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emacs


emacs


  3  definitions  found 
 
  From  Jargon  File  (4.2.3,  23  NOV  2000)  [jargon]: 
 
  EMACS  /ee'maks/  n.  [from  Editing  MACroS]  The  ne  plus  ultra  of 
  hacker  editors,  a  programmable  text  editor  with  an  entire  LISP  system 
  inside  it  It  was  originally  written  by  Richard  Stallman  in  {TECO}  under 
  {{ITS}}  at  the  MIT  AI  lab;  AI  Memo  554  described  it  as  "an  advanced, 
  self-documenting,  customizable  extensible  real-time  display  editor". 
  It  has  since  been  reimplemented  any  number  of  times,  by  various  hackers, 
  and  versions  exist  that  run  under  most  major  operating  systems. 
  Perhaps  the  most  widely  used  version,  also  written  by  Stallman  and 
  now  called  "{GNU}  EMACS"  or  {GNUMACS},  runs  principally  under  Unix. 
  (Its  close  relative  XEmacs  is  the  second  most  popular  version.) 
  It  includes  facilities  to  run  compilation  subprocesses  and  send  and 
  receive  mail  or  news  many  hackers  spend  up  to  80%  of  their  {tube  time} 
  inside  it  Other  variants  include  {GOSMACS},  CCA  EMACS,  UniPress  EMACS, 
  Montgomery  EMACS,  jove,  epsilon,  and  MicroEMACS.  (Though  we  use  the 
  original  all-caps  spelling  here  it  is  nowadays  very  commonly  `Emacs'.) 
 
  Some  EMACS  versions  running  under  window  managers  iconify  as  an 
  overflowing  kitchen  sink,  perhaps  to  suggest  the  one  feature  the  editor 
  does  not  yet  include.  Indeed,  some  hackers  find  EMACS  too  {heavyweight} 
  and  {baroque}  for  their  taste,  and  expand  the  name  as  `Escape  Meta 
  Alt  Control  Shift'  to  spoof  its  heavy  reliance  on  keystrokes  decorated 
  with  {bucky  bits}.  Other  spoof  expansions  include  `Eight  Megabytes  And 
  Constantly  Swapping'  (from  when  that  was  a  lot  of  {core}),  `Eventually 
  `malloc()'s  All  Computer  Storage',  and  `EMACS  Makes  A  Computer  Slow' 
  (see  {{recursive  acronym}}).  See  also  {vi}. 
 
 
 
  From  The  Free  On-line  Dictionary  of  Computing  (13  Mar  01)  [foldoc]:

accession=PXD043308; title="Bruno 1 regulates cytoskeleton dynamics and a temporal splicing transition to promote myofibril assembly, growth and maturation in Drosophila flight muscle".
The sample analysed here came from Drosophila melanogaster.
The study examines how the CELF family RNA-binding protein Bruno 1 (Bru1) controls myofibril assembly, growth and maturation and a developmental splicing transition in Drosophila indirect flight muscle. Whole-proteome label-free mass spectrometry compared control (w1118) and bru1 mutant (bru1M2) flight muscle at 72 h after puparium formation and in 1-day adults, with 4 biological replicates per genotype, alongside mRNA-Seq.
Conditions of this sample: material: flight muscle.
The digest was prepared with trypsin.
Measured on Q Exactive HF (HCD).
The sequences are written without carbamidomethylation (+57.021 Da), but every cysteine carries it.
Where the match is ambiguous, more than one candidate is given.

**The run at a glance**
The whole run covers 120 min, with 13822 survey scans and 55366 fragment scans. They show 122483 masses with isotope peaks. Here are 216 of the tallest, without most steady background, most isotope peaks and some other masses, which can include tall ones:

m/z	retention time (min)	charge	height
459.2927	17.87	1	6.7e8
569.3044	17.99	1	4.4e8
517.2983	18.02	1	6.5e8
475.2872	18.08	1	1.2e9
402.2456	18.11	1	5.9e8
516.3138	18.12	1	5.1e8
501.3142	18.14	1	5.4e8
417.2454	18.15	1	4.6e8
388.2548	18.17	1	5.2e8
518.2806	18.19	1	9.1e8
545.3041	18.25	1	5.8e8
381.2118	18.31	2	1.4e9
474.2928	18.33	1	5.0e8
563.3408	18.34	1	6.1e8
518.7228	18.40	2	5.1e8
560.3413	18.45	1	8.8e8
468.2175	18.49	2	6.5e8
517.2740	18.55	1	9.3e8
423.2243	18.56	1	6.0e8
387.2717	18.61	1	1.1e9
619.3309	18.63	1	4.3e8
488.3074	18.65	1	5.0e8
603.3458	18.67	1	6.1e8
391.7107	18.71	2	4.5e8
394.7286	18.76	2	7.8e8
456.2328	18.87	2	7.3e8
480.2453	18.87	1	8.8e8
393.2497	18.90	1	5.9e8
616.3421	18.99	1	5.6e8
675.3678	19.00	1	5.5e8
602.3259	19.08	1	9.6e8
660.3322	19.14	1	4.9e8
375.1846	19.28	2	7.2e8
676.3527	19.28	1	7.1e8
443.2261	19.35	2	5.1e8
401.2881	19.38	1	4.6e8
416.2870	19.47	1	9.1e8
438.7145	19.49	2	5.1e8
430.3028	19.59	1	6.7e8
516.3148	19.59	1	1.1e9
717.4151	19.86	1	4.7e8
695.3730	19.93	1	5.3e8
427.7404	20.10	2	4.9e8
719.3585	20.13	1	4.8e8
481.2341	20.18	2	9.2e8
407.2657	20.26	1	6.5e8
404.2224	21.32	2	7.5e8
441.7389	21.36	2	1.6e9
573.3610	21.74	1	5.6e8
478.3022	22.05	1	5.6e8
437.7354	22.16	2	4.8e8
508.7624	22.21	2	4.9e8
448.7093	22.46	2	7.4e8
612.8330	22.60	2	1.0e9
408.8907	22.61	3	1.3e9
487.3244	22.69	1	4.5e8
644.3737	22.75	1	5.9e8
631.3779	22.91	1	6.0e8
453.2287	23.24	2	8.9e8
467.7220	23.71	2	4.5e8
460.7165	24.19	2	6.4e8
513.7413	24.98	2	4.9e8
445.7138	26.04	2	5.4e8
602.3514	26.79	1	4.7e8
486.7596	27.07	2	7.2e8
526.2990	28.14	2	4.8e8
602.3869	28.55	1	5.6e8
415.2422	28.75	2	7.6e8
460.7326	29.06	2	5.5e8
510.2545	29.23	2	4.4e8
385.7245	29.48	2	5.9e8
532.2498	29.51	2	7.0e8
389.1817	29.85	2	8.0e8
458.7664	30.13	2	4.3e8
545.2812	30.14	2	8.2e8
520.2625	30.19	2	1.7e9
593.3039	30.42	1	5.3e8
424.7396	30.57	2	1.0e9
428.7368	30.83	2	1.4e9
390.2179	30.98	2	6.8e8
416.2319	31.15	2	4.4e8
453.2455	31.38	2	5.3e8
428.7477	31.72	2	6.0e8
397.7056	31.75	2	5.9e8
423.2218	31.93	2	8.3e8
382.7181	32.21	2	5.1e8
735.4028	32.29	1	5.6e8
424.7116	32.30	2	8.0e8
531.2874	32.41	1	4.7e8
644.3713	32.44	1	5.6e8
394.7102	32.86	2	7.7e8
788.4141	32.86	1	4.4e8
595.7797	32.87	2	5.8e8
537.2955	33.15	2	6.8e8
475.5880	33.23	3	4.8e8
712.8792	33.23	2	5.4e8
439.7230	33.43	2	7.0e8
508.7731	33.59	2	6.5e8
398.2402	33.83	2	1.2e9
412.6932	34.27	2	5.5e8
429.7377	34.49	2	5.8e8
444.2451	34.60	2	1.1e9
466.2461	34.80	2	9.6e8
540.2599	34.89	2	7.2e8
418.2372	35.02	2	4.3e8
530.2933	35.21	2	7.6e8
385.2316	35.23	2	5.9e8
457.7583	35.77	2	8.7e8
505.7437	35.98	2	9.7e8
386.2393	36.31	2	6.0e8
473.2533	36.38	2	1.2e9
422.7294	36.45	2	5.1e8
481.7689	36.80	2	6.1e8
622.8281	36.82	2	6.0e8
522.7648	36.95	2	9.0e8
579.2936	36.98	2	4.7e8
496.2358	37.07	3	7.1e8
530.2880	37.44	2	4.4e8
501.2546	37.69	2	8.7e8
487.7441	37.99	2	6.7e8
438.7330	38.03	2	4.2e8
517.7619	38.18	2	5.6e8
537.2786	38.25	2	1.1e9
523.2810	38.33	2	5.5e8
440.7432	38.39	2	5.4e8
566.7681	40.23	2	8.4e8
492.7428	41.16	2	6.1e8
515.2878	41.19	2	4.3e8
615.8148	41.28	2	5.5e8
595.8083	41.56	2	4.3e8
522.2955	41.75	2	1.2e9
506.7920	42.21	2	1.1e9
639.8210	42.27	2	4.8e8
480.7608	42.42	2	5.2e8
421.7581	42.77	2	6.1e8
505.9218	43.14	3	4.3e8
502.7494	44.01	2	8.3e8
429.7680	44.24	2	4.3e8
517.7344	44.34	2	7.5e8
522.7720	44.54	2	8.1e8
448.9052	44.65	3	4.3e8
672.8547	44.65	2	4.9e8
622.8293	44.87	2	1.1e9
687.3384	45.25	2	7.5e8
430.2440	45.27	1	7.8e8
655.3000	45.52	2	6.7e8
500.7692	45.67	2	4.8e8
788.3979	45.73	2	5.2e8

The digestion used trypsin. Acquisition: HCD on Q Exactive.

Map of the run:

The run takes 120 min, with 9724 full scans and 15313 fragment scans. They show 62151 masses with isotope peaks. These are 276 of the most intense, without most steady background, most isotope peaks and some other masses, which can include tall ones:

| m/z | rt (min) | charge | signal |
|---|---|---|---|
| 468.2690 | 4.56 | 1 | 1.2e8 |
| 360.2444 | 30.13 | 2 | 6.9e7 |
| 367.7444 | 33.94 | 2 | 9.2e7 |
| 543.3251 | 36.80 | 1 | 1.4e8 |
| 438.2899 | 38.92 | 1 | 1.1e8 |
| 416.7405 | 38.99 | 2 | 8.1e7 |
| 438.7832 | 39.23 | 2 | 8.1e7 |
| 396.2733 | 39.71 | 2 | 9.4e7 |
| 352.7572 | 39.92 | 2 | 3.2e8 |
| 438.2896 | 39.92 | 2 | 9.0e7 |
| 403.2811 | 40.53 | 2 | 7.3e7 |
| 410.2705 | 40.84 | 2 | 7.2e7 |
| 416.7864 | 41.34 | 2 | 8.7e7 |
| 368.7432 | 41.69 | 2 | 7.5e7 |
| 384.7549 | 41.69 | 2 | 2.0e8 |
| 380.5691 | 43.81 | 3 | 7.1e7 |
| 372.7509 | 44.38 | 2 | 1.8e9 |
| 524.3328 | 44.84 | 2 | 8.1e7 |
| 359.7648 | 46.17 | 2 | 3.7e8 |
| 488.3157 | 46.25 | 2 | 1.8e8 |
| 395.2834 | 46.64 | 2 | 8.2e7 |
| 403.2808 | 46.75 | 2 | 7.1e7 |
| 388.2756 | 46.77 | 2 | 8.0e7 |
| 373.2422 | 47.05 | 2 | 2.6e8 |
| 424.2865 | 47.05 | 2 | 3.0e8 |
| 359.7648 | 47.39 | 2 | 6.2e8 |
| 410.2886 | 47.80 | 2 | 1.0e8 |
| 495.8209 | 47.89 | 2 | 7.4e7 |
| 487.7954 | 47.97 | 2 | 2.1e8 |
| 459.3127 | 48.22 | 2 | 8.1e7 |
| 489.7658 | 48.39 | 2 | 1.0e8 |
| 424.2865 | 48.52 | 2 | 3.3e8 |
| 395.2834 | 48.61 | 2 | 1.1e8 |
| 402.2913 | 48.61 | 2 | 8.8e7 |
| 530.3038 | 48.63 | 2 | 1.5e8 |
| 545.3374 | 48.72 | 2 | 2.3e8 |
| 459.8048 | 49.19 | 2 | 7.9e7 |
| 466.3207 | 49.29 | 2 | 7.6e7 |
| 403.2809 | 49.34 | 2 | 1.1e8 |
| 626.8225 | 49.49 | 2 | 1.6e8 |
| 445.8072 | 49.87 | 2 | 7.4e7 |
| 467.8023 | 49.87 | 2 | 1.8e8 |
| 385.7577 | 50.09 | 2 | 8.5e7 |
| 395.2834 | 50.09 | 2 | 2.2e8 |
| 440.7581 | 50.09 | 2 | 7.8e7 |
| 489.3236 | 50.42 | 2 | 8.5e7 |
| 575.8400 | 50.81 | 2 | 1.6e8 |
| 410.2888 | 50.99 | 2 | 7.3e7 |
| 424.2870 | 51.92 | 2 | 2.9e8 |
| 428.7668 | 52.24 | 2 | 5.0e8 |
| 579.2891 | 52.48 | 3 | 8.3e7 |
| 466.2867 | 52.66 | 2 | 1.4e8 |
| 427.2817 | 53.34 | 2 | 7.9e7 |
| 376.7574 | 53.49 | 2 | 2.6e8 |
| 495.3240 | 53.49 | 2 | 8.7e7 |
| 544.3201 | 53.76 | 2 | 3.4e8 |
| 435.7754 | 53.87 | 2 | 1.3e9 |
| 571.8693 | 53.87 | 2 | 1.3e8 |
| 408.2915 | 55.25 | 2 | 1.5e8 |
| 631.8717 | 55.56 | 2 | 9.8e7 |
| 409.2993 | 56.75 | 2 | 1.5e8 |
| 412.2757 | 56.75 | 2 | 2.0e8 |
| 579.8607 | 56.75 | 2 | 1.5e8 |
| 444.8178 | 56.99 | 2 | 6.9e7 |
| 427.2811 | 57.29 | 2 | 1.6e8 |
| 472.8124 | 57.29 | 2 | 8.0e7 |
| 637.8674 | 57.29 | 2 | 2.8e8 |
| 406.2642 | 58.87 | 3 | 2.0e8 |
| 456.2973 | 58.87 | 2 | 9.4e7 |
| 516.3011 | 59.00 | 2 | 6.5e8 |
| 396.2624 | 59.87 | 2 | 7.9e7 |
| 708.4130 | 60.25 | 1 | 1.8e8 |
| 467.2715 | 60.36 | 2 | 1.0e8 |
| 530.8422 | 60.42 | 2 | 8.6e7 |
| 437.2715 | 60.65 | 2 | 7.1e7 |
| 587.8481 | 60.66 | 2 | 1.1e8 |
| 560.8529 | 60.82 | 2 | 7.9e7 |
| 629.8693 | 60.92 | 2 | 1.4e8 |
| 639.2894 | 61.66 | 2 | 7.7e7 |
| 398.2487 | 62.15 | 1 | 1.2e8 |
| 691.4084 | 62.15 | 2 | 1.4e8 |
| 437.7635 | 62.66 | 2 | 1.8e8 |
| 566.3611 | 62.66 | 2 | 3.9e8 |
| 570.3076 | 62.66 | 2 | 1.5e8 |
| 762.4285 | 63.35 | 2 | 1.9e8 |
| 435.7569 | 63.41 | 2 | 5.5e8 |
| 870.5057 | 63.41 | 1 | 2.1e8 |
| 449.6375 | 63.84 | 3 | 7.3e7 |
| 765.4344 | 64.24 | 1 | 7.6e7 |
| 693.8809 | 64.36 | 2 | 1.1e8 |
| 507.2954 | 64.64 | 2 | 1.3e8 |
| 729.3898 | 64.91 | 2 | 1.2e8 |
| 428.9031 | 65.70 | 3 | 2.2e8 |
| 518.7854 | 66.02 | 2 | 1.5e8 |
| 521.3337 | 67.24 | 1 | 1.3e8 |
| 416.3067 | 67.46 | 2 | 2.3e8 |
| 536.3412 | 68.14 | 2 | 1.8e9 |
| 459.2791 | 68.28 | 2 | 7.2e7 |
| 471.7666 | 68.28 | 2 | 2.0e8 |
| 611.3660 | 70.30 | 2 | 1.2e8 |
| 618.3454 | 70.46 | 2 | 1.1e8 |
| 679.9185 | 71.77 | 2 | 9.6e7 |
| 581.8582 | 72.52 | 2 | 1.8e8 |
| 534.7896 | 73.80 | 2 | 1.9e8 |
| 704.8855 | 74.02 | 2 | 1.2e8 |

Emacs 
 
    /ee'maks/  (Editing  MACroS,  or  Extensible  MACro 
  System,  GNU  Emacs)  A  popular  {screen  editor}  for  {Unix}  and 
  most  other  {operating  systems}. 
 
  Emacs  is  distributed  by  the  {Free  Software  Foundation}  and  was 
  {Richard  Stallman}'s  first  step  in  the  {GNU}  project.  Emacs 
  is  extensible  -  it  is  easy  to  add  new  functions;  customisable 
  -  you  can  rebind  keys,  and  modify  the  behaviour  of  existing 
  functions;  self-documenting  -  there  is  extensive  on-line, 
  context-sensitive  help;  and  has  a  real-time  "what  you  see  is 
  what  you  get"  display.  Emacs  is  writen  in  {C}  and  the  higher 
  levels  are  programmed  in  {Emacs  Lisp}. 
 
  Emacs  has  an  entire  {Lisp}  system  inside  it  It  was 
  originally  written  in  {TECO}  under  {ITS}  at  the  {MIT}  {AI 
  lab}.  AI  Memo  554  described  it  as  "an  advanced, 
  self-documenting,  customisable  extensible  real-time  display 
  editor". 
 
  It  includes  facilities  to  view  directories,  run  compilation 
  subprocesses  and  send  and  receive  {electronic  mail}  and 
  {Usenet}  {news}  ({GNUS}).  {W3}  is  a  {web  browser},  the 
  ange-ftp  package  provides  transparent  access  to  files  on 
  remote  {FTP}  {servers}.  {Calc}  is  a  calculator  and  {symbolic 
  mathematics}  package.  There  are  modes"  provided  to  assist  in 
  editing  most  well-known  programming  languages.  Most  of  these 
  extra  functions  are  configured  to  load  automatically  on  first 
  use  reducing  start-up  time  and  memory  consumption.  Many 
  hackers  (including  {Denis  Howe})  spend  more  than  80%  of  their 
  {tube  time}  inside  Emacs. 
 
  GNU  Emacs  is  available  for  {Unix},  {VMS},  {GNU}/{Linux}, 
  {FreeBSD},  {NetBSD},  {OpenBSD},  {MS  Windows},  {MS-DOS},  and 
  other  systems.  Emacs  has  been  re-implemented  more  than  30 
  times.  Other  variants  include  {GOSMACS},  CCA  Emacs,  UniPress 
  Emacs,  Montgomery  Emacs,  and  {XEmacs}.  {Jove},  {epsilon},  and 
  {MicroEmacs}  are  limited  look-alikes. 
 
  Some  Emacs  versions  running  under  {window  managers}  iconify  as 
  an  overflowing  kitchen  sink,  perhaps  to  suggest  the  one 
  feature  the  editor  does  not  yet  include.  Indeed,  some 
  hackers  find  Emacs  too  {heavyweight}  and  {baroque}  for  their 
  taste,  and  expand  the  name  as  "Escape  Meta  Alt  Control  Shift" 
  to  spoof  its  heavy  reliance  on  keystrokes  decorated  with 
  {bucky  bits}.  Other  spoof  expansions  include  "Eight  Megabytes 
  And  Constantly  Swapping",  "Eventually  "malloc()'s  All  Computer 
  Storage",  and  "Emacs  Makes  A  Computer  Slow"  (see  {recursive 
  acronym}).  See  also  {vi}. 
 
  Latest  version:  20.6,  as  of  2000-05-11.  21.1  ({RSN})  adds  a 
  new  redisplay  engine  with  support  for  {proportional  text}, 
  images,  {tool  bars},  {tool  tips},  toolkit  scroll  bars,  and  a 
  mouse-sensitive  mode  line 
 
  {FTP}  from  your  nearest  {GNU  archive  site}. 
 
  E-mail:  (bug  reports  only)  . 
 
  {Usenet}  newsgroups:  {news:gnu.emacs.help}, 
  {news:gnu.emacs.bug},  {news:alt.religion.emacs}, 
  {news:gnu.emacs.sources},  {news:gnu.emacs.announce}. 
 
  [{Jargon  File}] 
 
  (1997-02-04) 
 
 
 
  From  V.E.R.A.  --  Virtual  Entity  of  Relevant  Acronyms  13  March  2001  [vera]: 
 
  EMACS 
  Editing  MACroS  (GNU)